The cop didn’t offer any advice on the matter, immediately switching the subject to my town of Rocklin, California where he had once visited family. We were on his campus in the summertime, and I think he might just have been bored. I didn’t press the roundabout blinker question because it was clear he wasn’t going to ticket me. I think he just wanted someone to talk to.

So, the moral here is clear. If you are going to use a roundabout, do it in a high-crime area where traffic is minimal, yield only when appropriate and necessary, or whenever you feel it would also be the polite thing to do, and just flip your blinker back and forth at random while you are in or near the circle.

And stay out of that ridiculous inner lane.

See you soon,



Copyright © 2023 Marc Schmatjen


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Wednesday, September 6, 2023


As you may have heard, Jimmy Buffett passed away on Friday. He was a legendary singer-songwriter, undoubtedly most famous for the song, “Margaritaville.”

I knew he was a very successful individual, financially speaking, but I didn’t know until this week that his net worth was estimated to be a billion dollars. That’s a lot of dollars.

He parlayed the song, “Margaritaville,” into an absolute empire of a lifestyle brand, which now includes tortilla chips, cookbooks, RV parks, blenders, pool floats, casinos, slip-on shoes, pickleball paddles, drink mixes, retirement communities, patio furniture, hotels, salsa, various frozen shrimp meals, at least one cruise ship, and of course, the Margaritaville restaurant chain that spans the globe. I mean, my goodness, the word “Margaritaville” doesn’t even flag your spell check!

In case there is some scenario involving a time machine or interstellar space travel you’ve endured that has prevented you from ever hearing the song, “Margaritaville,” it’s a heartwarming tale about a man who has been spending some quality time away from home, drinking delicious frozen cocktails, playing his guitar, eating delicious shrimp, every once in a while discovering that he has gotten a new tattoo after a few too many of the frozen drinks, and slowly coming to the realization that he is the one to blame for his failed relationship.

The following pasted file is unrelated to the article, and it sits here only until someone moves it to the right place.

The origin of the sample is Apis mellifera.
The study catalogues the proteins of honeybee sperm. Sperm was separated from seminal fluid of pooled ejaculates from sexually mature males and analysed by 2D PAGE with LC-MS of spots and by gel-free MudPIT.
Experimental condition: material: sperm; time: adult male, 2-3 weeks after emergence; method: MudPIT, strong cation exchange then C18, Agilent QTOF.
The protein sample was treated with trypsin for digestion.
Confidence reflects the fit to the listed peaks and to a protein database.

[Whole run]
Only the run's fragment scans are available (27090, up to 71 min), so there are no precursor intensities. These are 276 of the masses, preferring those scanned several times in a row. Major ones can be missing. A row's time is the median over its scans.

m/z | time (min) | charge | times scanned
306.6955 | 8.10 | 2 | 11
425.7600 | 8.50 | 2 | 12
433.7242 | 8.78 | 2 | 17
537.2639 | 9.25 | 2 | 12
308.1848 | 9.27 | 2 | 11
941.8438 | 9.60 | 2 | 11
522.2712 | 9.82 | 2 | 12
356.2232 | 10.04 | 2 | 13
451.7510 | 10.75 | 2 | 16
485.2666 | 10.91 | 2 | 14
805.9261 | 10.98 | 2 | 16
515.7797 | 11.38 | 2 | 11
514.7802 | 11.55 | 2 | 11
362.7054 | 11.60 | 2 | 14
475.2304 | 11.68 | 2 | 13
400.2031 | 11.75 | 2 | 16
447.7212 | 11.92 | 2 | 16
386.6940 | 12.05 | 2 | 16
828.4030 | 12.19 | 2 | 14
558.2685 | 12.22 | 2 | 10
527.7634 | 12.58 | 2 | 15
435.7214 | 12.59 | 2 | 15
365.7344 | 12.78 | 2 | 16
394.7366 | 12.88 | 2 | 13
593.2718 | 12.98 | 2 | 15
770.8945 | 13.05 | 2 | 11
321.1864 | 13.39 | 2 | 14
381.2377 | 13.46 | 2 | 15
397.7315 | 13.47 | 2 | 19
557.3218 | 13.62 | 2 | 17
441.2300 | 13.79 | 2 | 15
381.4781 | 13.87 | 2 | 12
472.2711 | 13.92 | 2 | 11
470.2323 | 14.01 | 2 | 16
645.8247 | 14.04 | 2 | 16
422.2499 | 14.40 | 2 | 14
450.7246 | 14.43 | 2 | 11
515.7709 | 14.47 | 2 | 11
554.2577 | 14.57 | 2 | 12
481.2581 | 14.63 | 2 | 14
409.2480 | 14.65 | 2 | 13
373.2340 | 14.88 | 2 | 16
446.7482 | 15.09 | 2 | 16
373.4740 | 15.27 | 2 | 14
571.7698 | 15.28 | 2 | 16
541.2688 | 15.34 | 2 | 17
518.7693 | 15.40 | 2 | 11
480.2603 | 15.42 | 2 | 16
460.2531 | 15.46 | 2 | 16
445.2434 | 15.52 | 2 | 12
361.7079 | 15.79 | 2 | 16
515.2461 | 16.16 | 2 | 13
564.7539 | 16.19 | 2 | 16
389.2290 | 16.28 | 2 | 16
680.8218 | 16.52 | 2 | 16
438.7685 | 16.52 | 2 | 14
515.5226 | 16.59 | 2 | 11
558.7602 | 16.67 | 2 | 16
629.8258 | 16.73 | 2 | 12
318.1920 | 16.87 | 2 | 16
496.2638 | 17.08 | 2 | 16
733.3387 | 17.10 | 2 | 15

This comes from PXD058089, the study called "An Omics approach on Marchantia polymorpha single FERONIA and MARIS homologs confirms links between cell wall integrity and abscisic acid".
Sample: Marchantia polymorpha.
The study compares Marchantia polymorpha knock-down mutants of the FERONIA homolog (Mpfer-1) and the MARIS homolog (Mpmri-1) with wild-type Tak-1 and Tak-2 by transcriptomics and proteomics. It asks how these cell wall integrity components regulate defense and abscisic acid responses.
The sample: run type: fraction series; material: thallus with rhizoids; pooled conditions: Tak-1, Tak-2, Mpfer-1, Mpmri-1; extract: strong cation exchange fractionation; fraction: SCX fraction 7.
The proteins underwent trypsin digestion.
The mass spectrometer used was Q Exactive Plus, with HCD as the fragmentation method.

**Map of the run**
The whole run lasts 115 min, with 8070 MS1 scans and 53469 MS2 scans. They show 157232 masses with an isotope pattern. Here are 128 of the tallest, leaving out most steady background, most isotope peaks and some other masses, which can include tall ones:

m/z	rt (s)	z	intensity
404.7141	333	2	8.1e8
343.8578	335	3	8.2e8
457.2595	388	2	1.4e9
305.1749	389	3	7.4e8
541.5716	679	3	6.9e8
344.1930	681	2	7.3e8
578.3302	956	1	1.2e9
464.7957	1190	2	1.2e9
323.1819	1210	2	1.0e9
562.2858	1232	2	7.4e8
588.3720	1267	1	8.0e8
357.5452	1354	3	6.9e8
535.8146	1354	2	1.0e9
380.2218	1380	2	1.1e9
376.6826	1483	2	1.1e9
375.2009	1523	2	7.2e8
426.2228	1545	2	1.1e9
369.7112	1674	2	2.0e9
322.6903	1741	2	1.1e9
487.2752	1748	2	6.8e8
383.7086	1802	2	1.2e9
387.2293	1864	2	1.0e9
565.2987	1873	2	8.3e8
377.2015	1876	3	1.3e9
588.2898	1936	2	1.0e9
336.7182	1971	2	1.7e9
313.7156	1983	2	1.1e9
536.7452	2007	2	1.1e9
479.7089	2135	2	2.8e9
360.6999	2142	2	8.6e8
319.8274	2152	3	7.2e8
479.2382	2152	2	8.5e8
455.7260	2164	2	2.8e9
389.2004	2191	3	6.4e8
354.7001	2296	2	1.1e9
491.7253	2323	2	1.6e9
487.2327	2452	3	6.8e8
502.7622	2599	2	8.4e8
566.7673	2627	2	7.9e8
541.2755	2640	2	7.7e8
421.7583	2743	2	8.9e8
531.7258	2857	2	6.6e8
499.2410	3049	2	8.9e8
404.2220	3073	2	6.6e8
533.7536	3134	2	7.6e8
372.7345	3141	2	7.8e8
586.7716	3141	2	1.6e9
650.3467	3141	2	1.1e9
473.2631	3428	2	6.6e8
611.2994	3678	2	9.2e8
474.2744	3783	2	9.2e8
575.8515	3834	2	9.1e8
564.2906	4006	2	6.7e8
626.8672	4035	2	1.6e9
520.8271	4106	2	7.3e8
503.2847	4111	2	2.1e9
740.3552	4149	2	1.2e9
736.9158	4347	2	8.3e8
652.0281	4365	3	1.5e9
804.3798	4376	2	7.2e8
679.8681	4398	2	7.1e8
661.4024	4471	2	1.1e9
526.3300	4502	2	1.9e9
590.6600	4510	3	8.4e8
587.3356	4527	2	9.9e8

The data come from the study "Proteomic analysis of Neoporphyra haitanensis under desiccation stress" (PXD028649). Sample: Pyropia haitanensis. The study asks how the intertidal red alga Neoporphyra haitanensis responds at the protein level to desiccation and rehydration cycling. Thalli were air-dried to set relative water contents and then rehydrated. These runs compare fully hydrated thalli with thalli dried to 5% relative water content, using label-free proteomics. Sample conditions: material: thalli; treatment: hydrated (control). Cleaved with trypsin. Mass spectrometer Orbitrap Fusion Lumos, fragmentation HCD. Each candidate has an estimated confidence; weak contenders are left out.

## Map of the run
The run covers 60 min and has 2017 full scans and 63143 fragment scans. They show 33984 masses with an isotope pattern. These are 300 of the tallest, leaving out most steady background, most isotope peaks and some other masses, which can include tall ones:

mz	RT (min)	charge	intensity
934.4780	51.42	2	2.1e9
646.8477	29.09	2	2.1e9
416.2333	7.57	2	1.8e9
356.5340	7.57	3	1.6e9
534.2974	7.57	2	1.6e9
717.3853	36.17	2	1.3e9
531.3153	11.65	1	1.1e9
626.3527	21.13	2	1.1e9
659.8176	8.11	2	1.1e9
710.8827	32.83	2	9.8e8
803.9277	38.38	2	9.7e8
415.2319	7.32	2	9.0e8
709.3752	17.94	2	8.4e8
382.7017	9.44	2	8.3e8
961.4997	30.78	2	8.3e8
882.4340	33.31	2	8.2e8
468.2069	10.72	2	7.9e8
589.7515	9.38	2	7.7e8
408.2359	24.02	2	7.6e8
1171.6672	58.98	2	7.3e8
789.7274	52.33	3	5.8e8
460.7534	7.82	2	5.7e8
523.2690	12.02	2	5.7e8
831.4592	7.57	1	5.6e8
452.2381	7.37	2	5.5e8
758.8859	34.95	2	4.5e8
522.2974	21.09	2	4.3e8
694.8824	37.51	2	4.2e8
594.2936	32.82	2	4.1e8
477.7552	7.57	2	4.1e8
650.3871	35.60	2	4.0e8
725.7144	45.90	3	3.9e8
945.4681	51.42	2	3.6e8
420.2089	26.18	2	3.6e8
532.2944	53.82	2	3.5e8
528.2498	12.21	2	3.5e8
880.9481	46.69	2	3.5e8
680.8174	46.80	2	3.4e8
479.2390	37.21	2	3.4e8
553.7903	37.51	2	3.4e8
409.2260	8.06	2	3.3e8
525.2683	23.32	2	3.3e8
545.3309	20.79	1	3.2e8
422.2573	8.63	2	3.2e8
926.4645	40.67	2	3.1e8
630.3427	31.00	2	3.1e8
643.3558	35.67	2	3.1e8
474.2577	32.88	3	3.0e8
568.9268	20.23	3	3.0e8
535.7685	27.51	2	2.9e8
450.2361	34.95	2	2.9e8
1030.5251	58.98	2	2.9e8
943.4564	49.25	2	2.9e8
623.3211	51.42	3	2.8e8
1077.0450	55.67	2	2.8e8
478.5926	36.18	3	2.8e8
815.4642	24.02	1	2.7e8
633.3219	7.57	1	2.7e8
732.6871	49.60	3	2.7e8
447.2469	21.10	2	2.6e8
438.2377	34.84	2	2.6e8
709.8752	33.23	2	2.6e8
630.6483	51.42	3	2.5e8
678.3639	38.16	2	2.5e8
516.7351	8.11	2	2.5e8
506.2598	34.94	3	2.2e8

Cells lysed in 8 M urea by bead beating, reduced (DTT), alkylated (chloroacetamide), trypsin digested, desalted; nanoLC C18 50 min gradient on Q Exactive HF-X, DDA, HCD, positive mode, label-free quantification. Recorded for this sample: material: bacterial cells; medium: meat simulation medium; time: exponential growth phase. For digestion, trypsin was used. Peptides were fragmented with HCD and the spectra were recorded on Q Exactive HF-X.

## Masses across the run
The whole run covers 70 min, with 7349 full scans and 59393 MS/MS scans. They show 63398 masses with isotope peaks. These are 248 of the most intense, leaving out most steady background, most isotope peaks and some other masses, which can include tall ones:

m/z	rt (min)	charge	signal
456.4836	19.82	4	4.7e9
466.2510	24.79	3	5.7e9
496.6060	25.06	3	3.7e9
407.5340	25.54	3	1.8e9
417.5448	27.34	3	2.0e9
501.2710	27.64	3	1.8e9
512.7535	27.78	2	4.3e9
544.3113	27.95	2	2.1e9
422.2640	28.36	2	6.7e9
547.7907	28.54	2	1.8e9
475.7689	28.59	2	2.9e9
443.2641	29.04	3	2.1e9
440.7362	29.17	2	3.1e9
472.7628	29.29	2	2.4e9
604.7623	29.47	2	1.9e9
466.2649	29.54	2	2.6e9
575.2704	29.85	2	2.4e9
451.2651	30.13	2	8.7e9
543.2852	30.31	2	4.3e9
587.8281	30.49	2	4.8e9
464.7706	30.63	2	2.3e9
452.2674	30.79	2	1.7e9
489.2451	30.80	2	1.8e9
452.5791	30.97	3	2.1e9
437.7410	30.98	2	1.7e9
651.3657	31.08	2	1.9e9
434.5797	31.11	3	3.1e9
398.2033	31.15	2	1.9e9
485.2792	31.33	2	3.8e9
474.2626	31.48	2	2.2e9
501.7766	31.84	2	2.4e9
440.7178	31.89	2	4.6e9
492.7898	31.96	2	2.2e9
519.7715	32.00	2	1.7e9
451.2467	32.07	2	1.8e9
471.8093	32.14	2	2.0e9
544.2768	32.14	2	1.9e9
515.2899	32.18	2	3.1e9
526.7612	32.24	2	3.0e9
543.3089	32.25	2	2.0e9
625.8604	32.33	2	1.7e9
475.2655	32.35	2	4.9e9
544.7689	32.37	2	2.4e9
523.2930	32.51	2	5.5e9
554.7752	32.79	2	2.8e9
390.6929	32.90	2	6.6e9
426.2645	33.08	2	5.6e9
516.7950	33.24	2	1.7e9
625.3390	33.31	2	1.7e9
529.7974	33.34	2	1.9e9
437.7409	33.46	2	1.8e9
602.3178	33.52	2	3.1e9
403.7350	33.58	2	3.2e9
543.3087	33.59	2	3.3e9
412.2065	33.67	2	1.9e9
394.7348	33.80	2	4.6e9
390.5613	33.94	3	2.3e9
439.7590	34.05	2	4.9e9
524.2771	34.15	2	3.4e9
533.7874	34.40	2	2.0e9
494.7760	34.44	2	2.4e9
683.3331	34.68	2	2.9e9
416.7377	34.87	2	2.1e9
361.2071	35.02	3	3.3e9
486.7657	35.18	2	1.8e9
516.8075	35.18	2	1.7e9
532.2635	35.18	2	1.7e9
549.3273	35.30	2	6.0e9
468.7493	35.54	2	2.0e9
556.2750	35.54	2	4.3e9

It's a great song with a catchy tune and it’s fun to sing along to with your friends. I never thought too much about it past that until I heard a stand-up comedian describe it as the most depressing song ever written.

Now, obviously, you might argue that there are far more depressing songs out there. Anything from an opera where everyone dies would be a natural trump card to the relatively tame, “Margaritaville.” Or anything by the Doors. There’s a lot of material to counter the claim. That is, until you put it into context with Jimmy’s empire.

In the song, we are led to believe that our boozy hero is somewhere tropical, or south of the border. The refrain that we all love to sing along with is, “Wastin’ away again in Margaritaville, searchin’ for my lost shaker of salt…”

On the surface, it seems to be an almost enviable situation. Leaving all your worries behind on some tropical beach somewhere. When Jimmy Buffett wrote the song, Margaritaville was just an idea. An unknown destination. A far-off paradise.

But that’s not where Margaritaville really is today. Thanks to his incredible marketing efforts over the years, the destination is no longer unknown, and the stand-up comedian might just have a point. “Wastin’ away again in Margaritaville” takes on an entirely different tone when the lyrical scenario is playing out in the parking lot of a shopping mall in Pigeon Forge, Tennessee.

RIP, Mr. Buffett. Thanks for all the great songs.

And this sweet pickleball racket with the parrot on it.




Copyright © 2023 Marc Schmatjen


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Wednesday, August 30, 2023

An Eighteenth Open Letter to Lifetouch School Portraits

Dear Lifetouch School Portraits,

You guys over there continue to crack me up. You sent me a survey the other day, asking about my most recent Lifetouch experience, and you referred to me as “a valued customer.”

Really? Have you not read any of the letters I’ve sent you over the years? If I’m considered a valued customer, your business is circling the drain a lot faster than I thought it was.